Tuning the thermal conductivity of silicene with tensile strain and isotopic doping: A molecular dynamics study
QX Pei and YW Zhang and ZD Sha and VB Shenoy, JOURNAL OF APPLIED PHYSICS, 114, 033526 (2013).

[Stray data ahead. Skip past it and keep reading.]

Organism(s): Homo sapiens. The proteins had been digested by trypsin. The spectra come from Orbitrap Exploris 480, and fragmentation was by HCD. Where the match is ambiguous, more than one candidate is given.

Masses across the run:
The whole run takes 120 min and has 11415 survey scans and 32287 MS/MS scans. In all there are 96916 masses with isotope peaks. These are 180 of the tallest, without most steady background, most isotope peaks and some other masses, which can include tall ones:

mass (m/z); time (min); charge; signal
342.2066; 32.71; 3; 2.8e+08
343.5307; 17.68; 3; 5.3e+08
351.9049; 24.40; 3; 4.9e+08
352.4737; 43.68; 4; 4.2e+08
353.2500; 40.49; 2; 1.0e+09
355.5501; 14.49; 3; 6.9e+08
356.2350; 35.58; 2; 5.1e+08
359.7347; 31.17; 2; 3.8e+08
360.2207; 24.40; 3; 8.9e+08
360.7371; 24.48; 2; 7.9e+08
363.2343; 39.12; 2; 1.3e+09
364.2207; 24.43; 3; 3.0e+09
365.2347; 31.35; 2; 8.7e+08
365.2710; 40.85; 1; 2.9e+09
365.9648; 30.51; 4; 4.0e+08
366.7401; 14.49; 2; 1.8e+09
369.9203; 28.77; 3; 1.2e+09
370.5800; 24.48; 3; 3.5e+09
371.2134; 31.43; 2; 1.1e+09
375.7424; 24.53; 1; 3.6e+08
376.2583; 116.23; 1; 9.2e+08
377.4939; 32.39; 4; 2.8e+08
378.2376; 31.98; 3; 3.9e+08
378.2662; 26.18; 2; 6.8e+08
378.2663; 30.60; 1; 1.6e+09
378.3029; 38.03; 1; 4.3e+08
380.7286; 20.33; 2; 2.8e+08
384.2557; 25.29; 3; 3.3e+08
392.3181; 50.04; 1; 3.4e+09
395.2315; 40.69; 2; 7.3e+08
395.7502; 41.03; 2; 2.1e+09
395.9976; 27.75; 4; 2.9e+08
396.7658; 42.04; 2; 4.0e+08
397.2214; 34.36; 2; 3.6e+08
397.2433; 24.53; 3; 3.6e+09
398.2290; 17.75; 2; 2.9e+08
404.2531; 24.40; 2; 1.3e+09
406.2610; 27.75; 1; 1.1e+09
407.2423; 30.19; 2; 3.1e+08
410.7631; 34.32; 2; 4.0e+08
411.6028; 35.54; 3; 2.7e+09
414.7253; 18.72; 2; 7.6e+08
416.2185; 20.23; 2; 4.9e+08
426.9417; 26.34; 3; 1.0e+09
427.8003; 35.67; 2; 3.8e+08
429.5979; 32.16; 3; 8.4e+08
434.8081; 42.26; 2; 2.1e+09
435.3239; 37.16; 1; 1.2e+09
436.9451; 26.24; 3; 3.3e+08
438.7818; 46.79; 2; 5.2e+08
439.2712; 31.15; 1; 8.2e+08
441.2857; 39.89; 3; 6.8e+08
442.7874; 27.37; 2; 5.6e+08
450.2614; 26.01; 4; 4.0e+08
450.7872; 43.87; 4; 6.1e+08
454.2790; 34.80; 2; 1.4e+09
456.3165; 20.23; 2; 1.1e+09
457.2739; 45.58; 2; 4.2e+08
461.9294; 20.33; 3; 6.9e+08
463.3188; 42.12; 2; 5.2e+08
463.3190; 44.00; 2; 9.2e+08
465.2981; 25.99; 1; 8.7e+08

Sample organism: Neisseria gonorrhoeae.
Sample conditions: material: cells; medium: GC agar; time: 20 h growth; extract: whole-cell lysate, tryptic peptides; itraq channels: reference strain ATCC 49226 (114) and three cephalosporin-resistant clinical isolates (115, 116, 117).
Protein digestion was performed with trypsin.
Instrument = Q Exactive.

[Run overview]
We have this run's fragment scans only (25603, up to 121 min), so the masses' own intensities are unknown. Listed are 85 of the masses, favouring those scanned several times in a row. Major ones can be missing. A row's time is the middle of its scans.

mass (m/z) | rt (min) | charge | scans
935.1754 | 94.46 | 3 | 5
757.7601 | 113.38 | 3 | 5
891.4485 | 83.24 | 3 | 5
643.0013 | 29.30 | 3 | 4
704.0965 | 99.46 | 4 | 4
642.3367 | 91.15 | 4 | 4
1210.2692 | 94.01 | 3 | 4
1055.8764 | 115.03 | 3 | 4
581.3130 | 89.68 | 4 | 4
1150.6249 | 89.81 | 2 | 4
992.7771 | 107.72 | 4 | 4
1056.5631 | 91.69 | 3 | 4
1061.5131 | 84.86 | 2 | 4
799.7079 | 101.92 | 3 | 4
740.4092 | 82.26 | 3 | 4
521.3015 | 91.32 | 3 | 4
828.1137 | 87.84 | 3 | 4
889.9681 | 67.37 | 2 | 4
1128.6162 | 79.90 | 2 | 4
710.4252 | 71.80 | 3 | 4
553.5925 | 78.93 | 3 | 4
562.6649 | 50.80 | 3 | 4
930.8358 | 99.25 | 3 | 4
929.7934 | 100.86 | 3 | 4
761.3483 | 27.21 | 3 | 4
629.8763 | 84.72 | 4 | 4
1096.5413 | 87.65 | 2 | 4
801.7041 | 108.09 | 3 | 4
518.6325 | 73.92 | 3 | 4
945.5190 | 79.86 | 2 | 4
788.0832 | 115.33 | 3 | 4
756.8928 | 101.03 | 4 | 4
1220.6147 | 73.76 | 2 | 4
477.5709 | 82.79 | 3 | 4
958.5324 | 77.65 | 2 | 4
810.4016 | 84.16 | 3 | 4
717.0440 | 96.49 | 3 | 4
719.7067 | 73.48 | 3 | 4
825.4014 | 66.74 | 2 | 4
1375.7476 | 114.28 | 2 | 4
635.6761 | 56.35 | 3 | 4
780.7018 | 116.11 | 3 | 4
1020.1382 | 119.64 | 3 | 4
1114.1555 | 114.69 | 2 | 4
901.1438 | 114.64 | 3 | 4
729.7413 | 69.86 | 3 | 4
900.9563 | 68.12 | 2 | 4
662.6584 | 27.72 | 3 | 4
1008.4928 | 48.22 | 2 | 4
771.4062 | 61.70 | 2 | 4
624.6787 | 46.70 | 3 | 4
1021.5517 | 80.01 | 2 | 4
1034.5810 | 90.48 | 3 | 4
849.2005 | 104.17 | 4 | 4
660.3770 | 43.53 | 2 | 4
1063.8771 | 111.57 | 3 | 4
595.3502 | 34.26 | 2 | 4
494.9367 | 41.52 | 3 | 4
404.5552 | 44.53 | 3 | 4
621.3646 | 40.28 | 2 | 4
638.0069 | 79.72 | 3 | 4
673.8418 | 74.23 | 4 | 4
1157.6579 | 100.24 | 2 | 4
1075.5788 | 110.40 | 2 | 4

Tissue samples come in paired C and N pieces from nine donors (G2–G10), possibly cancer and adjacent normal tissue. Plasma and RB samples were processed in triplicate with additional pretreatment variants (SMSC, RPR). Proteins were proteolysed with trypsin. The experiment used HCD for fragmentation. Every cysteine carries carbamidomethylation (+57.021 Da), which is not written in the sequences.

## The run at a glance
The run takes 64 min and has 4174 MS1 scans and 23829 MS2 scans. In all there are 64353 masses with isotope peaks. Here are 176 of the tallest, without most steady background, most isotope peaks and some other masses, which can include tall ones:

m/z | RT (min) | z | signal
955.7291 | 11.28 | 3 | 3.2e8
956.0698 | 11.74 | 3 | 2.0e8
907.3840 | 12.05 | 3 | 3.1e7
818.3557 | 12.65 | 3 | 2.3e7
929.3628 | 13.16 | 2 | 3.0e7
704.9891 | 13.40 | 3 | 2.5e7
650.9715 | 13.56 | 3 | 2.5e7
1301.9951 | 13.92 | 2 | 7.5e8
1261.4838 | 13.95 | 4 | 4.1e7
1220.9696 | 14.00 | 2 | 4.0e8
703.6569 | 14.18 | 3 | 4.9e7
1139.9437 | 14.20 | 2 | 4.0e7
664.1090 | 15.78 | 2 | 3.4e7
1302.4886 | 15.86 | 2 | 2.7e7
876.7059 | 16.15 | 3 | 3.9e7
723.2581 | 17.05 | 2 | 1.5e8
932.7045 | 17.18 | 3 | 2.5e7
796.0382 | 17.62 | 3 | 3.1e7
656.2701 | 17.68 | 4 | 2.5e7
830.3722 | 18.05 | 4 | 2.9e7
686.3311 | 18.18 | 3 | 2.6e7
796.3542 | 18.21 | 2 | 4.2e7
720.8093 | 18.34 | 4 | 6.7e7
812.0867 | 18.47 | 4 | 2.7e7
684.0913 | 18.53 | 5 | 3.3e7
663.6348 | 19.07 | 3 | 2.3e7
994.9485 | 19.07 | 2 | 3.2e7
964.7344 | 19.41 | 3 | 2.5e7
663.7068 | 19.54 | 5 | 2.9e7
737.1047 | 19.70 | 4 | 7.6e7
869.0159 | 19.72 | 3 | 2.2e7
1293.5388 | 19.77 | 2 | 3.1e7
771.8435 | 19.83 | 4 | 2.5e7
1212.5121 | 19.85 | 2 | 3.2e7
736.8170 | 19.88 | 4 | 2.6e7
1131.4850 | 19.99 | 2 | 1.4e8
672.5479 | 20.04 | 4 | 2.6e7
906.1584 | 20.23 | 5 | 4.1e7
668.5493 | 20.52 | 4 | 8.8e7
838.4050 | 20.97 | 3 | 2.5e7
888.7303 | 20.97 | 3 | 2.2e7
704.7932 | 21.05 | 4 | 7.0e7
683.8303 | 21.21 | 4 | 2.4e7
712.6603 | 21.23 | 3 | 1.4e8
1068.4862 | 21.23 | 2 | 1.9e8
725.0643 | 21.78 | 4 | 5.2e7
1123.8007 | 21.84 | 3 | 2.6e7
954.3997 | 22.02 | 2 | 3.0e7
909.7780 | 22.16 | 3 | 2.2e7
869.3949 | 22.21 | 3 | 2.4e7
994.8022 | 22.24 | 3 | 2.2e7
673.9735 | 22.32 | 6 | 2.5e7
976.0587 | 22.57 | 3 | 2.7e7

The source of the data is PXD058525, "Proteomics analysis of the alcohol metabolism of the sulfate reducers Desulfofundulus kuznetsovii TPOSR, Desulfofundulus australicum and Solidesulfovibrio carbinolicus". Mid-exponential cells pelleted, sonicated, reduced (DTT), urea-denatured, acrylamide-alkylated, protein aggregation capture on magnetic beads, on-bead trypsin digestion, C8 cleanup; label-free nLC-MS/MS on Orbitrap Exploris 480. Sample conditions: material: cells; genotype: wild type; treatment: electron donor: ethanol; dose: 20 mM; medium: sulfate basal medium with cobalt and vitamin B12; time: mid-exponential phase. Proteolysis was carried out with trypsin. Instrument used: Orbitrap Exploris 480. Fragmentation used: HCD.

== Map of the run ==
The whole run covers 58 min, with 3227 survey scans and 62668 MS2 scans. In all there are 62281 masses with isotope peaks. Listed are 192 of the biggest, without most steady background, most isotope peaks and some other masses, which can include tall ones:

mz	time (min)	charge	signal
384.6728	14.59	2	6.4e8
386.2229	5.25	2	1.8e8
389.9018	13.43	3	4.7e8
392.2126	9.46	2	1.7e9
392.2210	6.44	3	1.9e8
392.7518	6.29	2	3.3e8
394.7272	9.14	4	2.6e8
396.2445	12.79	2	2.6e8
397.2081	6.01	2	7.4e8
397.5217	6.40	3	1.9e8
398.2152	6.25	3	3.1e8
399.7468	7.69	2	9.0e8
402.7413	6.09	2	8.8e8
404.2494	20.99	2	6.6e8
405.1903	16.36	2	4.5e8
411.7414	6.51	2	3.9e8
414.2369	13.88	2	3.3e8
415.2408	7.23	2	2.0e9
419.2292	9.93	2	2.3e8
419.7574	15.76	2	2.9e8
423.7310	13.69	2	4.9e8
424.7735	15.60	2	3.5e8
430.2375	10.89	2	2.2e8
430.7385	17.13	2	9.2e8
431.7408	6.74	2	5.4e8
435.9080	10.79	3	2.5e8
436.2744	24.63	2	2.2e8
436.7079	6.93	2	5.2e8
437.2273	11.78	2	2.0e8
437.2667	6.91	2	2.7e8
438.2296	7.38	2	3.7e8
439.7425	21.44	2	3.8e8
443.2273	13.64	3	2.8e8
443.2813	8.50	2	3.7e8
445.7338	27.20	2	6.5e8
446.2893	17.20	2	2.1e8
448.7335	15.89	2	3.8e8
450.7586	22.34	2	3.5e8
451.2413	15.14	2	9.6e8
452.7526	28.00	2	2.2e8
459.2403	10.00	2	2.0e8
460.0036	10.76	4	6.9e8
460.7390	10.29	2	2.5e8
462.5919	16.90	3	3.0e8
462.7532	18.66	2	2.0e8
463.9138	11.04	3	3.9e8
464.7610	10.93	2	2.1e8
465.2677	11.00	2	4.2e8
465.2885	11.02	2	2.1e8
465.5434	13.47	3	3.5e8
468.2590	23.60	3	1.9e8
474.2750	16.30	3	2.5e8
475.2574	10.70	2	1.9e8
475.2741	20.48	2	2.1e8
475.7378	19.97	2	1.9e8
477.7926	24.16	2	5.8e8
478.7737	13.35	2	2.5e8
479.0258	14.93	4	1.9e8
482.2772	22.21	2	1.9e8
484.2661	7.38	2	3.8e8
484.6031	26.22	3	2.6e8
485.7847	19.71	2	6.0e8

Silicene is a monolayer of silicon atoms arranged in honeycomb lattice similar to graphene. We study the thermal transport in silicene by using non-equilibrium molecular dynamics simulations. We focus on the effects of tensile strain and isotopic doping on the thermal conductivity, in order to tune the thermal conductivity of silicene. We find that the thermal conductivity of silicene, which is shown to be only about 20% of that of bulk silicon, increases at small tensile strains but decreases at large strains. We also find that isotopic doping of silicene results in a U-shaped change of the thermal conductivity for the isotope concentration varying from 0% to 100%. We further show that ordered doping (isotope superlattice) leads to a much larger reduction in thermal conductivity than random doping. Our findings are important for the thermal management in silicene-based electronic devices and for thermoelectric applications of silicene. (C) 2013 AIP Publishing LLC.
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